Wednesday, March 4, 2009

An Open Letter To The Carroll Center For The Blind

ACB Radio this week is airing ACB Reports featuring a panel discussion on Distance Learning. Carrolltech is described, and Brian makes it sound so valuable. I particularly noticed how he wants to reach out to a wider group of blind users.
I've heard so many wonderful things about the instruction and have really wanted to take a class. However, when I go to the website, it looks like nothing has changed in three years. There is no mention for example of Office 2007. I, like many users am eager to take intermediate and advanced training in Word and Excel especially -- something that goes beyond the Basics offered with the JAWS Daisy training for Office.
For example, yesterday, I spent an hour trying to close the styles pane in Word 2007. Finally, I discovered I needed to press F6 to move between panes, then use CTRL-spacebar to call up the system menu for the pane that had focus and choose Close. A solid intermediate training could have saved me hours of exploration. It's fun to fool with new software, but frustrating when you need to get your work done! I'm eager to sign up for courses that make me more efficient!
carroltech's online newsletters stop at August 2005. The calendar of events is empty. The instructor-lead trainings cattegory is empty. The same training on accessing a library database from four years ago is still offered with no change.
Yet the site assures me that "Not a month goes by that a member of the Carroll Center Computer Training Services Department doesn't make a presentation...."
What gives! You are promoting Carroll tech heavily but not advertising anything new! Your main Carroll Center blog is filled with news about other vendors gizmos, devices that are often pricey and only for blind or visually impaired users. I think it's better to promote tools like Office that are used by both blind and sighted people. The more we promote "special" devices, the more we send the message that we have our own "special" tools and therefore don't require mainstreaming. If you really want universities to get serious about making distance learning accessible, avoid sending the message that vendors are fashioning so much special-purpose technology for us that we can cope even if the rest of the world ignores our need for access! If you really wish to reach a larger number of users, don't limit yourself to those who can afford a Braille notetaker that costs twice as much as my property taxes!
I'd like to see a blog entry about new and exciting courses offered at Carrolltech. How about a training with NVDA and FireFox -- both tools are free and closer to the mainstream than using some over-priced mobile manager for the blind! How about a seminar on choosing wisely from the proliferation of cheap netbooks now available. This would have more value than a seminar on using the latest blindness gadget!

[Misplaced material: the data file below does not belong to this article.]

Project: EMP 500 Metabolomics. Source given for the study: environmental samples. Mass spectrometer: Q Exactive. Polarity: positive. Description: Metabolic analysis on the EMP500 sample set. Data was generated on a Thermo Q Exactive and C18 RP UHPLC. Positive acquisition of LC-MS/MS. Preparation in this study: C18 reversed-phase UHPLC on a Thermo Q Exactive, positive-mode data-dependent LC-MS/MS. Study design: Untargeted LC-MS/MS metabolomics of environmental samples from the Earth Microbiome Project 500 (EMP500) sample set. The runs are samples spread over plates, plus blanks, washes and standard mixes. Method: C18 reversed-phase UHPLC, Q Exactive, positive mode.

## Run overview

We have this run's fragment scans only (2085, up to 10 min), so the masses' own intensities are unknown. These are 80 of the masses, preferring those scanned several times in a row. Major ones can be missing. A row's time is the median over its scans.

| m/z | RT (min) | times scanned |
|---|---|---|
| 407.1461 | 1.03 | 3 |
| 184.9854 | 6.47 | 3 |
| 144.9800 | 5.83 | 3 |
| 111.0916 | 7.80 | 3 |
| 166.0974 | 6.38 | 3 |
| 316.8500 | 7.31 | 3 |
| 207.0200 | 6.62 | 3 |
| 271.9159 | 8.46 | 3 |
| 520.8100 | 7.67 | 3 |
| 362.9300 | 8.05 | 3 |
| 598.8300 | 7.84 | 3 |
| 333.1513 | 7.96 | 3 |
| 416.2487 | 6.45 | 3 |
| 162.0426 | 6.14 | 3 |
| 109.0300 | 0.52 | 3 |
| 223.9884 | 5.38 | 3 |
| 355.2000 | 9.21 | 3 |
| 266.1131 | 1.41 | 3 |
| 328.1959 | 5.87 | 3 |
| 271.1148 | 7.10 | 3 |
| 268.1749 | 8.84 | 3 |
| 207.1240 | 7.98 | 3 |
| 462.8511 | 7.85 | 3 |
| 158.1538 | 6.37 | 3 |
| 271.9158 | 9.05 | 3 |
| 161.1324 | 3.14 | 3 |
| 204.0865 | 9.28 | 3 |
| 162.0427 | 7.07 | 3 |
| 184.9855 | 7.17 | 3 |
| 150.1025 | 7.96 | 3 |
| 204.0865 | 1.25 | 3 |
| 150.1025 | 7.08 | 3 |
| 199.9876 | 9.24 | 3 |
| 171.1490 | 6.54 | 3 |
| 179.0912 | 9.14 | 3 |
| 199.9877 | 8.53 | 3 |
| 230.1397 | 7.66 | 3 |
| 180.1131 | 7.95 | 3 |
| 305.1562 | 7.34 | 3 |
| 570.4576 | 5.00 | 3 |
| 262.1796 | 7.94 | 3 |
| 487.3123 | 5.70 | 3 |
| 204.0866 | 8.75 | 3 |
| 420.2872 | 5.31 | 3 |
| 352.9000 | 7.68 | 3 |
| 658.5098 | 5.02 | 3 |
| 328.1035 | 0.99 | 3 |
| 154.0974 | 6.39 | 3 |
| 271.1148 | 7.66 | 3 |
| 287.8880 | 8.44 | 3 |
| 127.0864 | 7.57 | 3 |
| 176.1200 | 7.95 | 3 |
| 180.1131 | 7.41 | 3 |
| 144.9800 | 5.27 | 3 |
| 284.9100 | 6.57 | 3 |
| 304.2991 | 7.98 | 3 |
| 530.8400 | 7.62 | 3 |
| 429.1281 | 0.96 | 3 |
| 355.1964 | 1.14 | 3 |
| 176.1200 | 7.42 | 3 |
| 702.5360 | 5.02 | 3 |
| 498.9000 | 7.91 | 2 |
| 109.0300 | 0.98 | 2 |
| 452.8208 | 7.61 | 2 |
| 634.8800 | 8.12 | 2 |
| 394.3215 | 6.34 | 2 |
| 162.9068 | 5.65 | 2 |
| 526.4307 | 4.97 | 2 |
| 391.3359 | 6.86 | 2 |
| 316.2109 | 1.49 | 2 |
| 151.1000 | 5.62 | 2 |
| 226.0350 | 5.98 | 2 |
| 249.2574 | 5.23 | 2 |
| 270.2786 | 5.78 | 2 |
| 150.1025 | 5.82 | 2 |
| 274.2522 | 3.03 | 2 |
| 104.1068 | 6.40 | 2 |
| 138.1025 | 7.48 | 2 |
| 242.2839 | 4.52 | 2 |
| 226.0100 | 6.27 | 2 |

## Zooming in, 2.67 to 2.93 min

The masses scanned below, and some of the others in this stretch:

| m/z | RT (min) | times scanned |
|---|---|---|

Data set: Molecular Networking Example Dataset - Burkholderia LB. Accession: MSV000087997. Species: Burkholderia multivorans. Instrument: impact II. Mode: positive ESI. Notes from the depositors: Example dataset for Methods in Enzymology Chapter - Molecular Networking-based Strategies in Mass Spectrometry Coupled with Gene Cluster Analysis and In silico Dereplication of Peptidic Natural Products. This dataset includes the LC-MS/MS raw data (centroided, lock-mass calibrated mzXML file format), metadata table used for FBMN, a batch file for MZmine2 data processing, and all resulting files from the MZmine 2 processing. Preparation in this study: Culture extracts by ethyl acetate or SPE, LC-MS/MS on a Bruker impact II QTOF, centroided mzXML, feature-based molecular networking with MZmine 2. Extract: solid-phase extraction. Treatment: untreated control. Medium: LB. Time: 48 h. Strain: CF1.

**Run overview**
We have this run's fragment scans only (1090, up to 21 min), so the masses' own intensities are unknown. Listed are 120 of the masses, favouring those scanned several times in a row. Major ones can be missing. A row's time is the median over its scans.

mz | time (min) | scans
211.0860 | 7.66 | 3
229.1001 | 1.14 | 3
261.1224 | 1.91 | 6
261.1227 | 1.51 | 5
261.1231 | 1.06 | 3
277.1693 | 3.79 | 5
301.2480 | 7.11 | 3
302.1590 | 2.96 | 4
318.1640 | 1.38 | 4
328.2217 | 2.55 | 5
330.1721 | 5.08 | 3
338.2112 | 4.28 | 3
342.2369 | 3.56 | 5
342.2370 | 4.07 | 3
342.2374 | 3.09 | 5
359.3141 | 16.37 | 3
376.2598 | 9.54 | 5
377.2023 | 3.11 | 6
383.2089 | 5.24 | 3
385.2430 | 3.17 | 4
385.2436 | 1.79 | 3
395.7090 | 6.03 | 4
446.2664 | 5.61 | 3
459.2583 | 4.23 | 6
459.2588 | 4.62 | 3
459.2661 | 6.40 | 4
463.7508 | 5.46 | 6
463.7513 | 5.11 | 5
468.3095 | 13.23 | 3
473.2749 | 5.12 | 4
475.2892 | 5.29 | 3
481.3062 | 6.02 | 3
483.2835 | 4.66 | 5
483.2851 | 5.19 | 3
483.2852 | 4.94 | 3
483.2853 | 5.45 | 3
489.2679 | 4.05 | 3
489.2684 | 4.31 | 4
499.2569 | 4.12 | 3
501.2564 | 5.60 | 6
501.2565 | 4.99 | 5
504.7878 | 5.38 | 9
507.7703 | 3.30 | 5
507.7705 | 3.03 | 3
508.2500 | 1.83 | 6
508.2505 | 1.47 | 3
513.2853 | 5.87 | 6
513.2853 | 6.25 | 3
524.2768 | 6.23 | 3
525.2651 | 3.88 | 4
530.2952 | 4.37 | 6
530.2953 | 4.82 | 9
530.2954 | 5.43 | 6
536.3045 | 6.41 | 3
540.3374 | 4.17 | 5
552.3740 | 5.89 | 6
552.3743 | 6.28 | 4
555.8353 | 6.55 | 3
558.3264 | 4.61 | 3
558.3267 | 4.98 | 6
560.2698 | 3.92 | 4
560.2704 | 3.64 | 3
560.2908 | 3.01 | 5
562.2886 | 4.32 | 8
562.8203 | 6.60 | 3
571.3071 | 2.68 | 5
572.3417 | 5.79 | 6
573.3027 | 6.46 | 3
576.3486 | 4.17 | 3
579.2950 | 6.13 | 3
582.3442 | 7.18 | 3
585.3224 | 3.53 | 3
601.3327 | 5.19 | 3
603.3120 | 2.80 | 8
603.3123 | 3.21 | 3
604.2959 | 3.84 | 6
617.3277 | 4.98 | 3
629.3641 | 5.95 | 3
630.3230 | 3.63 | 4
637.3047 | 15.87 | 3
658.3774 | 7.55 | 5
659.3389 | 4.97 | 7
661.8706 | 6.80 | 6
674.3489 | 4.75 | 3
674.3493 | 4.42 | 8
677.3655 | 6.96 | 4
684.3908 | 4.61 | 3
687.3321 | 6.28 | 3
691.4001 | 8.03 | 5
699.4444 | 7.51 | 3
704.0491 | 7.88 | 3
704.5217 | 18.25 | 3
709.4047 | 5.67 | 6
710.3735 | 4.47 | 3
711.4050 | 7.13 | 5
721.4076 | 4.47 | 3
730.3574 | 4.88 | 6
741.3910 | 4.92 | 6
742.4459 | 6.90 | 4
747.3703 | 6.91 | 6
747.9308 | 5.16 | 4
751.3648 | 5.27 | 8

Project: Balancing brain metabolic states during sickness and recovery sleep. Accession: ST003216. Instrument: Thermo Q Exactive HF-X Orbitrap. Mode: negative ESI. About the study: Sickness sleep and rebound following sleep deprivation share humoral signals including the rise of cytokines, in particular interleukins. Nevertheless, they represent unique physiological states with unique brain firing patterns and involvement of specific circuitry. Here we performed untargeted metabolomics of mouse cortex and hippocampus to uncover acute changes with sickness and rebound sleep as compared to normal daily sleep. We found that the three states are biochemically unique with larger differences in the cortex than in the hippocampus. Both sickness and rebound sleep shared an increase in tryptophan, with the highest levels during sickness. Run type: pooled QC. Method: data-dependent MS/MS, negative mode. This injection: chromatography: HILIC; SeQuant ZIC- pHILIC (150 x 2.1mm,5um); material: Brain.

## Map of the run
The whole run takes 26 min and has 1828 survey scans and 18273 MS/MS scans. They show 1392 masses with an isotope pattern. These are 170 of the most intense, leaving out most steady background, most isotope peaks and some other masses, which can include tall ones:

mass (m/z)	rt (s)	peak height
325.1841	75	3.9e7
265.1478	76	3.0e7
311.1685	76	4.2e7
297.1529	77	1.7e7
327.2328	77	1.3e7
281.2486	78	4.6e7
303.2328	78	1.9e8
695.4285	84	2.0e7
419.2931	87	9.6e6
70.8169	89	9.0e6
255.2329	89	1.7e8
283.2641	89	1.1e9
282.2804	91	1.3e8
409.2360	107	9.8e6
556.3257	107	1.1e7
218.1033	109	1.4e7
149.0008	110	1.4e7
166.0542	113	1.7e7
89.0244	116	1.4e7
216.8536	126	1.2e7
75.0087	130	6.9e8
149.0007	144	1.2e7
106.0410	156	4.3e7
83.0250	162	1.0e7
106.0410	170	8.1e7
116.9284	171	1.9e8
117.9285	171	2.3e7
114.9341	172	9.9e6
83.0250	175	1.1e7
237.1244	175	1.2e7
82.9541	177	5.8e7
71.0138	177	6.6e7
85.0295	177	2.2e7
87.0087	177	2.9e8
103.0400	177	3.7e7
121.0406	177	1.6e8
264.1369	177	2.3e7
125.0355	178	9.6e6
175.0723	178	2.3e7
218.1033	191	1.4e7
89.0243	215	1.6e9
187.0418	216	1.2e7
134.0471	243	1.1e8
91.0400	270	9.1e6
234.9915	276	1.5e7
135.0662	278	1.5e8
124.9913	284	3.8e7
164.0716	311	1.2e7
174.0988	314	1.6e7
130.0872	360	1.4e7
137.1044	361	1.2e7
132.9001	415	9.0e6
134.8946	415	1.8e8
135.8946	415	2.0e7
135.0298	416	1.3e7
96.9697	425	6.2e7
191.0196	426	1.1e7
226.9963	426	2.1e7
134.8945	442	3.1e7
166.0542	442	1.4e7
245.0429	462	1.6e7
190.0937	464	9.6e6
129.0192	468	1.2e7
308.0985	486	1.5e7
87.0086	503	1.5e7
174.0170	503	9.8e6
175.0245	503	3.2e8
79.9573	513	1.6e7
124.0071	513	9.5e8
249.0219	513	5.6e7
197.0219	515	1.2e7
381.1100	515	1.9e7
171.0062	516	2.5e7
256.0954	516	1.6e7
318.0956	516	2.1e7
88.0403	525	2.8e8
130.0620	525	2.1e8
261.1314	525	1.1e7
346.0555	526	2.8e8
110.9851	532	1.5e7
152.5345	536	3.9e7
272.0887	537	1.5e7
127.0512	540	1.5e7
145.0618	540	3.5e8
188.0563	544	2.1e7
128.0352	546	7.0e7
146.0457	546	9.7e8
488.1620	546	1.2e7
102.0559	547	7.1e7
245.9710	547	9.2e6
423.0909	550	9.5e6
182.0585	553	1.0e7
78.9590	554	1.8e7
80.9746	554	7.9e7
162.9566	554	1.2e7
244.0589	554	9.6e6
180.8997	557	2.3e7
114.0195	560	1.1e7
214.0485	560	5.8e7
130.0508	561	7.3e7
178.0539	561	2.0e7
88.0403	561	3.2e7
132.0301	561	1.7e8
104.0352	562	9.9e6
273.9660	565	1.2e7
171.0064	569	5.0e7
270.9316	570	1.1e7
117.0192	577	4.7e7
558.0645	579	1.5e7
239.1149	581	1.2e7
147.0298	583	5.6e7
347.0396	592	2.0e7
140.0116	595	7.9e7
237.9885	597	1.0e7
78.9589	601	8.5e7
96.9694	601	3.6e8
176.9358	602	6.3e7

How about training on how to evaluate whether call center software is accessible? So many blind people apply to work in telephone customer service, and need to quickly evaluate if they will be able to use the software or what to do if they cannot.
What about a seminar on developing and maintaining web pages using software -- which choices are accessible, and is Word a good solution for web page creation? How about a class on using Excel to maintain personal databases, replacing the old paper roladexes we used to depend on. (Excel training tends to walk through the menus, rather than think about the real-world tasks we users want to accomplish. Web design training for the blind gets bogged down in all the elements of HTML rather than discussing how to select software that will create HTML for you.)
How about some advanced training on efficiently navigating unfamiliar websites with screen access, getting through tons of email quickly or how in general to master a new application with a minimum of wasted time! How about a panel discussion with blind people who got themselves promoted at work and how they conquered challenges and overcame prejudices. How about guidelines for selecting virus and malware removal software -- what works with screen access and what does not? How about a seminar on finding websites that will help consumers solve their own PC problems. How about training on the new VoiceOver, running on the $700 Mac mini? How about Linux -- isn't one of your web developers also an Orca developer? There are ever so many practical mainstream oriented topics you could blog about and/or train us on! So think out of the box, why don't you!
It's tempting to do blogs and seminars repeating the commercial hype, but Freedom Scientific, GWMicro, Dolphin, Humanware, Sendero and Serotekk are already promoting their products fine; do they really need help from your center?
Many of us blind professionals can easily afford $100 for training, so I wish you'd spend more time selling us your own stuff rather than promoting products designed by companies who already have a PR department. As a non-proffit, I'd like to see your mission become more enabling than simply commercializing these over-touted expensive items!